Fascists have a tendency to swear by the law but how unjust their laws can be is nobody’s business. In the first phase of their life, fascists depend on their street gangs to hound and beat up their political rivals, but once in power they use their secret service, such as the Gestapo of Nazi Germany, and compliant courts to crush dissent. The fascists justify any excesses against their people in the interest of the state. The advocates of national security states are country cousins of fascist theoreticians.

In the post-colonial world, many newly independent countries have followed the fascist route. Even today, if you find a political leader swearing by an old model of governance and rising as a cult figure you can safely conclude that he is not far from embracing fascism.


Impact of UK Deal with European Union and Pakistan

By Yasmeen Aftab Ali

December 31, 2020

What intrinsically this means for U.K is that their produce, may it be medicines, cars, groceries and so on, will not face tariffs as they export them to European Union. Boris Johnson, in his announcement of the deal says:

“It is the first ever trade agreement based on zero tariffs and zero quotas that the EU has ever agreed and its fantastic news for families and businesses in every part of the UK. Businesses will be able to trade smoothly and people will continue to buy goods from Europe tariff-free.”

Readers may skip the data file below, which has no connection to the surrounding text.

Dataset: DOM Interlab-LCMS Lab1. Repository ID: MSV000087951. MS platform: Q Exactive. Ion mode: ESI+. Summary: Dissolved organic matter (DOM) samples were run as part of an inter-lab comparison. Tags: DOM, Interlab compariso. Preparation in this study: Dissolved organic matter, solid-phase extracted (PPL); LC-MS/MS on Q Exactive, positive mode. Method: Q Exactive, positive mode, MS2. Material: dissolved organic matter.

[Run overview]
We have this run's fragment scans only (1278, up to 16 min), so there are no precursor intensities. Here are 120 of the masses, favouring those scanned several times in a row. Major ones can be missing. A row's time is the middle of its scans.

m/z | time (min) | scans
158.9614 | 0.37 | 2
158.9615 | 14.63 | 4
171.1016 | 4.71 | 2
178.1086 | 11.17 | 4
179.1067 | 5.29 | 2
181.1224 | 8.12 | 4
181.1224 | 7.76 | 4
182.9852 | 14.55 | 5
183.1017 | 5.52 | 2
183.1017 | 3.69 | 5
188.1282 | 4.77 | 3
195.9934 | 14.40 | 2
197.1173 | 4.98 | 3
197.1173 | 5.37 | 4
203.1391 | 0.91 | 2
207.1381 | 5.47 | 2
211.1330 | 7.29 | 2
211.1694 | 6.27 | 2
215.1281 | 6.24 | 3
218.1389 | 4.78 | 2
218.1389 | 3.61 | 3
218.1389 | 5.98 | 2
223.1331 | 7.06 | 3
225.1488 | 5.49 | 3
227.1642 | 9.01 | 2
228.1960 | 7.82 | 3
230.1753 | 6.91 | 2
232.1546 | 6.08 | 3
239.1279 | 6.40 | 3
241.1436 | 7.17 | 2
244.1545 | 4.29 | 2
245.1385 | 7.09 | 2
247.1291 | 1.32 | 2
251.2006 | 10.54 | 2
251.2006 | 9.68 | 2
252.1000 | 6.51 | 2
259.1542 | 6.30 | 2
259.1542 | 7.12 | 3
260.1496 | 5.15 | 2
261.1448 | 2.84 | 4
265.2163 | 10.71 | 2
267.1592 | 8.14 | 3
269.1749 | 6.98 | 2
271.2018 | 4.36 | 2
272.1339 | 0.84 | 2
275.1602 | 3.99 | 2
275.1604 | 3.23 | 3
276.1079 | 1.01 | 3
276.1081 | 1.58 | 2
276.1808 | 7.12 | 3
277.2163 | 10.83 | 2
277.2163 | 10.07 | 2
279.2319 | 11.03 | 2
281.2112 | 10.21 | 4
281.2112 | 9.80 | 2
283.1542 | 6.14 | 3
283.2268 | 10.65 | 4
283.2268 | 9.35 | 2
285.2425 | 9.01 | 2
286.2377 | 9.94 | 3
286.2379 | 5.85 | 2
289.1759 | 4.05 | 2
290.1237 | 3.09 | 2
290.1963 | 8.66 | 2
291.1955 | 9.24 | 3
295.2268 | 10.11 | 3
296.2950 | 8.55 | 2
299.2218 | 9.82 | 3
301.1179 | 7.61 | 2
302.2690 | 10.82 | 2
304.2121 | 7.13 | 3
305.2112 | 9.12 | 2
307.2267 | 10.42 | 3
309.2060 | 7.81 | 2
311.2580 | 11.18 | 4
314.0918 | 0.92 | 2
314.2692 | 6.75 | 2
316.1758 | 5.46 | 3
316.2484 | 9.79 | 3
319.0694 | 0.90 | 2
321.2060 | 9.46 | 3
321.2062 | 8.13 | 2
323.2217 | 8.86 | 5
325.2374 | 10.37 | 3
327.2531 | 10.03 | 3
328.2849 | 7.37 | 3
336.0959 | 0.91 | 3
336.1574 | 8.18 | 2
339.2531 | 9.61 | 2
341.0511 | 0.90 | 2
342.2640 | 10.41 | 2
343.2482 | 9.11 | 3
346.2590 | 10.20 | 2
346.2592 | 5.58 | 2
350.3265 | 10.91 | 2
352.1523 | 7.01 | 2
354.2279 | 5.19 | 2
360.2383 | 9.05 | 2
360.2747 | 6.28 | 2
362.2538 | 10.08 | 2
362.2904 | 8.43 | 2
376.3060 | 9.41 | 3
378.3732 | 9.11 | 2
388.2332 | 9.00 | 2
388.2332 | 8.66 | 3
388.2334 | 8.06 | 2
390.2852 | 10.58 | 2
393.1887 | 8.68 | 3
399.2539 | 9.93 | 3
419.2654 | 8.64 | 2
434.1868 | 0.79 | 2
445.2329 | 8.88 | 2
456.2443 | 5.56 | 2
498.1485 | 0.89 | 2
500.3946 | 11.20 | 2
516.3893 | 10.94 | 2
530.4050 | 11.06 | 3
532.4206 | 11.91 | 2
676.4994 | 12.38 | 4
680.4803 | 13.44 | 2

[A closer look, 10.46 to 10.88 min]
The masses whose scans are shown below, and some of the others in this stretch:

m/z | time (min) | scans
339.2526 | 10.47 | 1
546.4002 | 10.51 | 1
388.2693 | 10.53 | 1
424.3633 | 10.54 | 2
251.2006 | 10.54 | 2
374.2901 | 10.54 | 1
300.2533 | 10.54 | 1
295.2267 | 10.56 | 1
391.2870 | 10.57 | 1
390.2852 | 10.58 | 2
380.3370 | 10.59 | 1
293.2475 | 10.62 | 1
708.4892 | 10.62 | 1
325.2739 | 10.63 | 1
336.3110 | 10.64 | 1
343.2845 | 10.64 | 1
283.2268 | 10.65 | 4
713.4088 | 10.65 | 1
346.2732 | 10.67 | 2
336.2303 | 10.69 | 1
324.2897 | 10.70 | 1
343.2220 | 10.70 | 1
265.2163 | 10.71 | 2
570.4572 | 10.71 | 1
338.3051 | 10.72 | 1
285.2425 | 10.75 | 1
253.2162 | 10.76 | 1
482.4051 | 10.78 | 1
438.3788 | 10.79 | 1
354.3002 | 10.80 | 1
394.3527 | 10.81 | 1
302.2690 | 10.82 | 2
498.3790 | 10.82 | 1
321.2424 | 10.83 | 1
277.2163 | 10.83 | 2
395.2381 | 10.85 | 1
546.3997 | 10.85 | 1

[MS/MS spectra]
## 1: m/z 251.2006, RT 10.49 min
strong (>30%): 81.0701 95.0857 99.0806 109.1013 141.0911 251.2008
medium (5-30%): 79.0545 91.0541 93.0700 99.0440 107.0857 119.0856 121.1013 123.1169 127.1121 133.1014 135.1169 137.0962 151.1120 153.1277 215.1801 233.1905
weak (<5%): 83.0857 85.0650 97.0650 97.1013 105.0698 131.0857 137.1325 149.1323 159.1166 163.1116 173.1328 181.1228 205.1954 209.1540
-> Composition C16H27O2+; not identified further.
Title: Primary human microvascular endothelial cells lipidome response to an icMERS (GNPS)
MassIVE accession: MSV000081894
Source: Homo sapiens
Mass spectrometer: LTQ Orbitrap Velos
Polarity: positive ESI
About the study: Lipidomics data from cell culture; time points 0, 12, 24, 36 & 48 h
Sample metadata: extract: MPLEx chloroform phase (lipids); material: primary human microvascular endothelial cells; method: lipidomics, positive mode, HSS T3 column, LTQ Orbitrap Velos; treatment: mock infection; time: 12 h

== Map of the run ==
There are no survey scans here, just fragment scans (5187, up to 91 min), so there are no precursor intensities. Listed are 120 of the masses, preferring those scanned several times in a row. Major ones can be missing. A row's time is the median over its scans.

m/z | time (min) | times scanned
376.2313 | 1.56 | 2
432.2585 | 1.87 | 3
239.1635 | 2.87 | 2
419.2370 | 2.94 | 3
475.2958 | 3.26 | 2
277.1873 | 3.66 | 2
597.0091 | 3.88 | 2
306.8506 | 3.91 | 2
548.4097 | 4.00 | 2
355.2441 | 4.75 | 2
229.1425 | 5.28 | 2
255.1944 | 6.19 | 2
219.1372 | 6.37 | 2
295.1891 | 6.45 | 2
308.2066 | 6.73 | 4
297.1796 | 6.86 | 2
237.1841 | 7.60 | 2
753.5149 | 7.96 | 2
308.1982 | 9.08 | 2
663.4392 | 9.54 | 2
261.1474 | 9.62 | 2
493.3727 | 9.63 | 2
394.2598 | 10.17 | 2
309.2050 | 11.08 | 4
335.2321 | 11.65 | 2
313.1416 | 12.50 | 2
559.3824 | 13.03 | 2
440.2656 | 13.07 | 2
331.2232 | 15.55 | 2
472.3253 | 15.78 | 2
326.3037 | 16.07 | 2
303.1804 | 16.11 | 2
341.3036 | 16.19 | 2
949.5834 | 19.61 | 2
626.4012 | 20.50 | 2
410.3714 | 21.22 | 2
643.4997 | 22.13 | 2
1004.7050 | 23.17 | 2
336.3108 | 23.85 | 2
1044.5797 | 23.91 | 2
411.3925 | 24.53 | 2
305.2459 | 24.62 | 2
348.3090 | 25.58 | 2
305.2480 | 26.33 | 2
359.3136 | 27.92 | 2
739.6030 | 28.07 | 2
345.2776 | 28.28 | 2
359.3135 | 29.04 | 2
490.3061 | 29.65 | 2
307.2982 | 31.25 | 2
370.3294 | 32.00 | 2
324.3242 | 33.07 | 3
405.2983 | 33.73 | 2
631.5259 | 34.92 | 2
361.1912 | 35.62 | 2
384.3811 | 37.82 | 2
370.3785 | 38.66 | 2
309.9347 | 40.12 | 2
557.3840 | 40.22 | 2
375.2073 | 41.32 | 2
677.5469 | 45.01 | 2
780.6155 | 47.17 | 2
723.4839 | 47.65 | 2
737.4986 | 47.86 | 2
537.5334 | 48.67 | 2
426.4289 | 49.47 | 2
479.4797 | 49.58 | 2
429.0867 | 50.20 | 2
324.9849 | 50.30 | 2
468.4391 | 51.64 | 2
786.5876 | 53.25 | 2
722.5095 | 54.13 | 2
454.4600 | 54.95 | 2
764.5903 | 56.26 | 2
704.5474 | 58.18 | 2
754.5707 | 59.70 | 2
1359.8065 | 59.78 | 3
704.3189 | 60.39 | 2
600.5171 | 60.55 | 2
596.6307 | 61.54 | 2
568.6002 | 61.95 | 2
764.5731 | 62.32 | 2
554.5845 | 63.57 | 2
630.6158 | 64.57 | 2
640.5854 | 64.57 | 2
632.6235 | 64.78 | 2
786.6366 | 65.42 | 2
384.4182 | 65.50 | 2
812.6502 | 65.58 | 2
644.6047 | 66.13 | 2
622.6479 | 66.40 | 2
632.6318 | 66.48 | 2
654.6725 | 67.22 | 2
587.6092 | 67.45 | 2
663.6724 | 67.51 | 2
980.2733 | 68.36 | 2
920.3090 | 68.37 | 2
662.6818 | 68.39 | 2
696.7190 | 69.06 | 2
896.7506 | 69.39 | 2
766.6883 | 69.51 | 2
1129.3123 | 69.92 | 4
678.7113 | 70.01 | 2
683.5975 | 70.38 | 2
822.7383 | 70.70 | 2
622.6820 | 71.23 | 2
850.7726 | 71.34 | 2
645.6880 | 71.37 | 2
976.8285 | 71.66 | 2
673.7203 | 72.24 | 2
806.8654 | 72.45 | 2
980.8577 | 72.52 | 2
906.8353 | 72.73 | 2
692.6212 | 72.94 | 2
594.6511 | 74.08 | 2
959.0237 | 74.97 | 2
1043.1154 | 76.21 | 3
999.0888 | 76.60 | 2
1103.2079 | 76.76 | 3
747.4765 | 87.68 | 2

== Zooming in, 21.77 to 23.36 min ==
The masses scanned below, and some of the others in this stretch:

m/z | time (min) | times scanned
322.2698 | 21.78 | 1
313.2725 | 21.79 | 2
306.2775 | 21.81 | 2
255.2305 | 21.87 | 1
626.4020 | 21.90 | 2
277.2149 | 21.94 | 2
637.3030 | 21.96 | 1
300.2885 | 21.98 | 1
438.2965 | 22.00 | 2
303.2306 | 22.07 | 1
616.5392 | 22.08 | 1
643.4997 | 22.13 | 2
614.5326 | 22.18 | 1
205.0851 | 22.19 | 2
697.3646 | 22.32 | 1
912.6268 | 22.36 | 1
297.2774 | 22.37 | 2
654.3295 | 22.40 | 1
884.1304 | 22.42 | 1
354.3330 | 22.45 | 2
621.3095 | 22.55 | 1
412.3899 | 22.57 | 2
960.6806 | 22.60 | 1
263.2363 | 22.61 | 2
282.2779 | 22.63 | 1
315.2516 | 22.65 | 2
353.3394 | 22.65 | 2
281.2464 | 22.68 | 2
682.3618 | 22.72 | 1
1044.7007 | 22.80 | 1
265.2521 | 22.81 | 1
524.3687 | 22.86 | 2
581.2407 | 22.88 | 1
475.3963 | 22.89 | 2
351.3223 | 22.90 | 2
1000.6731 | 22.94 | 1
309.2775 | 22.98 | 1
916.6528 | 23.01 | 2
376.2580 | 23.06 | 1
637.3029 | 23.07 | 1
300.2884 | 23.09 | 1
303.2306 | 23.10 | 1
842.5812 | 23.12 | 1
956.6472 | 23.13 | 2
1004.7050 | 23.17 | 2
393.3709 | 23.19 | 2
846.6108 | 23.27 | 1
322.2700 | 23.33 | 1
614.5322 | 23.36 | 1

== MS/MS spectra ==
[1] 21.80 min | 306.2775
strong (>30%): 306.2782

So in a nutshell; no quotas, no taxes on goods crossing borders [tariffs].

It may create irritants at borders, for traders who are not used to checks of documents, however, the opportunities this deal provides far supersedes these irritants.

The deal is the beginning. First, U.K will become an ‘outsider country’ to EU. The question whether or not London will continue being the focus of European financial transactions will hang in balance till they gain access to the Single Market.A single market is basically allowing trade [like the European single market] allowing free trade between member states.]